Children should - and do - take precedence in any dissolution case. When custody is involved, other issues generally take a backseat until the parties can figure out how their kids are going to be cared for. In my opinion, judges often take a similar approach.
While each case is different, there are a few constants: parents want their children to be healthy and happy, and they generally want to have as much parenting time as possible. In some cases, issues of custody and visitation quickly and easily resolve. The parties discuss and implement a parenting plan, and they decide to work together to restructure their family dynamic in a way that makes sense. In others, issues of time-share and decision-making present thorny issues that require court intervention.
In considering custody of your children, there are two important concepts to embrace. Legal custody and physical custody require independent analysis.
Legal custody deals with decision-making. It is far more typical for parents to share joint legal custody of their children, which means they agree to make major decisions jointly on behalf of the kids. Major decisions generally include those dealing with education, medical treatment, religion, and the children’s overall welfare. Be sure to contrast “major” decisions with more incidental day-to-day decisions (i.e., bedtime, meal choice, etc.). Day-to-day decisions are usually made by the parent exercising their custody time, and those decisions do not generally require advance consultation and agreement. Major decisions require advance discussion and agreement.
Physical custody deals with parenting time. Parenting time is a very general concept, and people share physical custody of their children in a variety of ways. There is no set schedule that a court will automatically implement, and this gives parents a lot of discretion in negotiating an access schedule that blends their family’s needs with the needs of the children.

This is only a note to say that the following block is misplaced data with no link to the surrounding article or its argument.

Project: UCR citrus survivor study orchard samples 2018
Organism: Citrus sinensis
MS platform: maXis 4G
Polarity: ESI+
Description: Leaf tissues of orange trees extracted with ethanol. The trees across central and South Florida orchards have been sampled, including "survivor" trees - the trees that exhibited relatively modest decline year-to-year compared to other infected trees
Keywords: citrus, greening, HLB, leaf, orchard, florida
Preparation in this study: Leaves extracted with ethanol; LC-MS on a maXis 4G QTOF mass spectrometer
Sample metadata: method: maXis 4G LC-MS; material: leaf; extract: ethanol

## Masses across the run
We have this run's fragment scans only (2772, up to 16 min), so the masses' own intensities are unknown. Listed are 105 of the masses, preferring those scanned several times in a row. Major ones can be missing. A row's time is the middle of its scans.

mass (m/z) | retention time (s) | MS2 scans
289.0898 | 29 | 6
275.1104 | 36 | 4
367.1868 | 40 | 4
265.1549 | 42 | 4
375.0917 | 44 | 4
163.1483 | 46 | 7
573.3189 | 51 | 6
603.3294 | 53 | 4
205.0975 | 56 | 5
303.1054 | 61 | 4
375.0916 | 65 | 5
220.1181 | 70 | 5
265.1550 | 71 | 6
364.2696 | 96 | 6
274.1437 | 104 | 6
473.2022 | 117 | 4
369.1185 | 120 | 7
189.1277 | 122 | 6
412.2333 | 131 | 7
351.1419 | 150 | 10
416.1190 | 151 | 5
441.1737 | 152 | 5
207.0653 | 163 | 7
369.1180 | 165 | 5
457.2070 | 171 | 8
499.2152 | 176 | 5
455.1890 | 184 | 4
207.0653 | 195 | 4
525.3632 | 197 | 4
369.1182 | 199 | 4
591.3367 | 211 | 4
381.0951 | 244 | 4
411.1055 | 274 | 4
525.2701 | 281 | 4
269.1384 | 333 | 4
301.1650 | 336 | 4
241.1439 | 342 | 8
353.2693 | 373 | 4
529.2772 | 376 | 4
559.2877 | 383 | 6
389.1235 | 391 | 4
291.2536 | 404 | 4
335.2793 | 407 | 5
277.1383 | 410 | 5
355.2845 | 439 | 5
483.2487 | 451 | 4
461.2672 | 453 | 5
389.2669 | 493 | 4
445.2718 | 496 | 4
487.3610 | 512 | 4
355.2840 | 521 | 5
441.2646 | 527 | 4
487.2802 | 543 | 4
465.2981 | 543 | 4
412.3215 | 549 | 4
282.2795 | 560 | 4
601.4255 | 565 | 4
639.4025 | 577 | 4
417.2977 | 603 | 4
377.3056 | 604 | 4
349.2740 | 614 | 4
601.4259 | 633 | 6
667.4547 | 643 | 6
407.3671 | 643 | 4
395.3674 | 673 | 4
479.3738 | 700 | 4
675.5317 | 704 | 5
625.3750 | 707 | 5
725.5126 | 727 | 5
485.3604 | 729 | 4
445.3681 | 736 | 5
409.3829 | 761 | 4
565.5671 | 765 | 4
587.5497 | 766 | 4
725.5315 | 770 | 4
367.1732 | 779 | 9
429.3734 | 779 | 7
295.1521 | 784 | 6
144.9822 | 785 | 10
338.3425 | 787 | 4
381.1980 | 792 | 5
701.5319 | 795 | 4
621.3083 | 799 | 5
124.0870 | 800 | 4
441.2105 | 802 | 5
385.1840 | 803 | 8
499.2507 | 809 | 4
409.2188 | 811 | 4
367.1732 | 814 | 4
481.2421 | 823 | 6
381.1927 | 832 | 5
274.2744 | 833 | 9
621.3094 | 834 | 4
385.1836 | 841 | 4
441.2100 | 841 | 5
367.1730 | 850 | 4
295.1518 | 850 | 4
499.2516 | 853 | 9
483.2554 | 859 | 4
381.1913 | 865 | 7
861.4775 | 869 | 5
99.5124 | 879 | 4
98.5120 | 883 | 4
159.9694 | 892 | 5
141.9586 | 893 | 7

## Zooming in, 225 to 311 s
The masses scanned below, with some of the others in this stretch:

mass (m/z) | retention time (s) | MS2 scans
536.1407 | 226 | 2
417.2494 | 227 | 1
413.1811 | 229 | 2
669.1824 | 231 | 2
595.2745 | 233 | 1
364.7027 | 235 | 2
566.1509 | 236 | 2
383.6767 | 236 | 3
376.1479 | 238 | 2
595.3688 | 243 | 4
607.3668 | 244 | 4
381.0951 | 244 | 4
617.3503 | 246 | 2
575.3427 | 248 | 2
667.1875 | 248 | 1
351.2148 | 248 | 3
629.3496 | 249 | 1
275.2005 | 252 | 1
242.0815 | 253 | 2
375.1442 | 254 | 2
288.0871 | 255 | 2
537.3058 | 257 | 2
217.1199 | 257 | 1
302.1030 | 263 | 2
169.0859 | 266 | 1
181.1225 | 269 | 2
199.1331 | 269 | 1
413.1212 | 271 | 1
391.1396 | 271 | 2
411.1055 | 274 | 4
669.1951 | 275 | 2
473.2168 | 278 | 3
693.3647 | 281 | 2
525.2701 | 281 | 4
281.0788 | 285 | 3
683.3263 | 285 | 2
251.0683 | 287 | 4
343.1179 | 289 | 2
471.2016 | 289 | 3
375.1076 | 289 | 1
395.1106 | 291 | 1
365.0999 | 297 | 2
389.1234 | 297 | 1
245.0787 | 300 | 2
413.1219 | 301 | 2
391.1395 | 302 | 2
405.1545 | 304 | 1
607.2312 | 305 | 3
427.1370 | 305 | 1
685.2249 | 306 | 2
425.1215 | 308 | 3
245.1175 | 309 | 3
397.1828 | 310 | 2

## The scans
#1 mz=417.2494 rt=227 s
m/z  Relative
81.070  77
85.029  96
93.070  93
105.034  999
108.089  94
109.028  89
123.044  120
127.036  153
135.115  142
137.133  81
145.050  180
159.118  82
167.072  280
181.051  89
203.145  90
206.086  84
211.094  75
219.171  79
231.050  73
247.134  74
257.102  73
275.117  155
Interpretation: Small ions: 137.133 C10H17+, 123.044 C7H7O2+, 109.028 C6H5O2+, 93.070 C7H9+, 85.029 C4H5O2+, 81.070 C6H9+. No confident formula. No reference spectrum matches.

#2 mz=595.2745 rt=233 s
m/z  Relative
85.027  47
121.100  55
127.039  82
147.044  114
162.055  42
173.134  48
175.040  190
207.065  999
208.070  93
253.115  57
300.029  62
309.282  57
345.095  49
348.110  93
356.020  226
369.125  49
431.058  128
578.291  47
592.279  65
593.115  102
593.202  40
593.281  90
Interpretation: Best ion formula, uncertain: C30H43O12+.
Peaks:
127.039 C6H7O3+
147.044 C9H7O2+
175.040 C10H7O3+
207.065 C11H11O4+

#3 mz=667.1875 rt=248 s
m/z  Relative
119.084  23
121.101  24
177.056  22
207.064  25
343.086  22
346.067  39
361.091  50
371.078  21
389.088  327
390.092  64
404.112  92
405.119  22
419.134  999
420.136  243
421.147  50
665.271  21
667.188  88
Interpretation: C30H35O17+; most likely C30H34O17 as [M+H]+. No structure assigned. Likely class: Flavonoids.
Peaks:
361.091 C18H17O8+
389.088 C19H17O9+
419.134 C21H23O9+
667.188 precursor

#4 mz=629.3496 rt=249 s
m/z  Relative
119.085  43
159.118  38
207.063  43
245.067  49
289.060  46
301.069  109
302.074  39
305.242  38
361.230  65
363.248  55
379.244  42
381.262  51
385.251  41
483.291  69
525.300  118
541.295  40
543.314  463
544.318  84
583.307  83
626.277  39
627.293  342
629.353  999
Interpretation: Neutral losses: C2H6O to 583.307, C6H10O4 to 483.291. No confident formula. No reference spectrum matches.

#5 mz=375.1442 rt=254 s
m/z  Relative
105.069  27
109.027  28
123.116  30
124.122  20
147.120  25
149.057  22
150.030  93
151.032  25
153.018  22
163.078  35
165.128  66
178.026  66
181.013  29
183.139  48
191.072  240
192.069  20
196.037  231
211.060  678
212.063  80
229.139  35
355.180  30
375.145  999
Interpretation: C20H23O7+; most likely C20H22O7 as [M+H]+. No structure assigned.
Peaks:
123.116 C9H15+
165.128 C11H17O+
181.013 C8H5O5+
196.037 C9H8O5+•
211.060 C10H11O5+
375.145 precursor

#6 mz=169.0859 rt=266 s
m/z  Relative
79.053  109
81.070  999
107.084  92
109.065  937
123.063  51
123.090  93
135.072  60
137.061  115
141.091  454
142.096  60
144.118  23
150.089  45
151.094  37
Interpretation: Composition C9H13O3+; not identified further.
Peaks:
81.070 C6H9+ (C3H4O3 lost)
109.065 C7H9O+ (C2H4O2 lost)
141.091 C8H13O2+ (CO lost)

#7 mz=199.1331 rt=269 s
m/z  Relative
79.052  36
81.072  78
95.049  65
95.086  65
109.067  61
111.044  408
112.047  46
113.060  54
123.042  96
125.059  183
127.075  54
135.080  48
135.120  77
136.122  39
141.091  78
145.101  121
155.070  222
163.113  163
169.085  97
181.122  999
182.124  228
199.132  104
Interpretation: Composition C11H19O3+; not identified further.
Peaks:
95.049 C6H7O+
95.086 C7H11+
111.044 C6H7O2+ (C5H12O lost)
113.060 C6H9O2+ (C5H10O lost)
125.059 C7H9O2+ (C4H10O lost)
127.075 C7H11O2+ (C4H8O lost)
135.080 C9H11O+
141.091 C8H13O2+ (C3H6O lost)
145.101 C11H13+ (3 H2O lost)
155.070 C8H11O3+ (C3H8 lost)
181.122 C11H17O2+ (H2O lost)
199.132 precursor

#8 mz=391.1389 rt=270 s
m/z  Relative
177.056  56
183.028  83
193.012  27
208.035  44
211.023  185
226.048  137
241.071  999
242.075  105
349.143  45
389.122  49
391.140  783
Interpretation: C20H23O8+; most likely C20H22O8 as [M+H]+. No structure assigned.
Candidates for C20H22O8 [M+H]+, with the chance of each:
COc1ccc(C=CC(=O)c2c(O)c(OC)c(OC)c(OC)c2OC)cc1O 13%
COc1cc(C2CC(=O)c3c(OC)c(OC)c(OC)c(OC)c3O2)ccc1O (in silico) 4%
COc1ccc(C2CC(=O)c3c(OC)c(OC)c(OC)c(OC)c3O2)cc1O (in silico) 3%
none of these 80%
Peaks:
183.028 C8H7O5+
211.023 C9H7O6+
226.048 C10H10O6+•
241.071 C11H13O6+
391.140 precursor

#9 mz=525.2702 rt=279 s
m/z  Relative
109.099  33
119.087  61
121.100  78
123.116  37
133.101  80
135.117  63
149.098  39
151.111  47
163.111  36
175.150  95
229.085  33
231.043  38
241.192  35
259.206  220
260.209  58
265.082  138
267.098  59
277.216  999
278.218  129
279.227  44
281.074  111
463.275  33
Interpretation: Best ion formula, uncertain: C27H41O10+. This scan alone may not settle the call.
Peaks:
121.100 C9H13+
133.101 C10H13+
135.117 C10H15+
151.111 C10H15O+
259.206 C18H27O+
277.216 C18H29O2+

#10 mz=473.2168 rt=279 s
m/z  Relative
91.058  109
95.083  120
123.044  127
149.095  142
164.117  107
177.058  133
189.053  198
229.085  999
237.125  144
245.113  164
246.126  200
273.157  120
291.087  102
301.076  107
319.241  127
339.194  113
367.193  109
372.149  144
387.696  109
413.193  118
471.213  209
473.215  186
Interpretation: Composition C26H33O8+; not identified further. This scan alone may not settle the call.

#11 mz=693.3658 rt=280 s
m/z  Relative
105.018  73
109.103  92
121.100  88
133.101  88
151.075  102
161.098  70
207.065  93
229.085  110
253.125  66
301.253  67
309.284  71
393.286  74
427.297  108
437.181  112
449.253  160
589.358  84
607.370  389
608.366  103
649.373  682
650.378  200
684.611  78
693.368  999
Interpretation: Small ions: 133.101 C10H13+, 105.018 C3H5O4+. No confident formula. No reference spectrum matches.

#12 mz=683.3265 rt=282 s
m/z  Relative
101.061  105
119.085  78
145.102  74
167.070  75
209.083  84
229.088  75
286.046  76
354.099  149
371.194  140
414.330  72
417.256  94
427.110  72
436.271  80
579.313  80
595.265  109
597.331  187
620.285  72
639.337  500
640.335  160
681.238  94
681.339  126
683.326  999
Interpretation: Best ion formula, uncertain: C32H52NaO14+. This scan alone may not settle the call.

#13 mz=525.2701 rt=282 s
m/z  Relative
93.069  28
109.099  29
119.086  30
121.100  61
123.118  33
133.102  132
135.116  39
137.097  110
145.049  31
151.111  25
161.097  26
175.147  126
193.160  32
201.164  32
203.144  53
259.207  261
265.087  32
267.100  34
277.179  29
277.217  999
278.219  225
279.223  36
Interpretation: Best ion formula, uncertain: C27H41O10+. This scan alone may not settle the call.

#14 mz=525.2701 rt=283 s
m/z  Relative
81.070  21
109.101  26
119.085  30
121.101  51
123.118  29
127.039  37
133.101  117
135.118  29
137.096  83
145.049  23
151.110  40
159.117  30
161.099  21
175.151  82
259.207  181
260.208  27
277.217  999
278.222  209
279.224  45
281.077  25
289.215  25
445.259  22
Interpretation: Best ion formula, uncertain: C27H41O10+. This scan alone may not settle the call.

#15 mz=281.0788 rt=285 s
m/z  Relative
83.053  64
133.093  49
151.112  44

When parties agree as to custody, that agreement can be memorialized and submitted to the court. Once the court approves the agreement, the parenting schedule becomes a binding court order. It can continuously be modified by either party if there has been a substantial change of circumstance (i.e., a parent moves, a child changes schools, etc.). It is not uncommon for parties to make alterations to the custody schedule after their case concludes, as facts and circumstances always change. These agreements or adjustments to the schedule should always be memorialized and submitted to the court.
If parties to a dissolution action cannot agree as to custody, the analysis becomes more difficult. The court generally looks for input from a third party before it will render a decision as to custody. Mediation in contested custody cases is always required in Orange County, and is offered as a free service to litigants. If mediation fails, the court can appoint an evaluator to meet with members of the family and render an opinion as to custody. This can be a very costly and time-consuming process, but the approved evaluators in the County do a spectacular job. The court has a list of approved evaluators available on its website.
Though not every case can be resolved short of trial, settlement on custody issues is quite common. No one generally likes the idea of a court making a decision as to family structure and parenting time, but the court will certainly make a decision when pressed. The court’s focus is always on the best interests of the children, and in most cases, that focus is shared by the parents.
Contact Jennifer Owens for a free consultation to discuss your family law matter.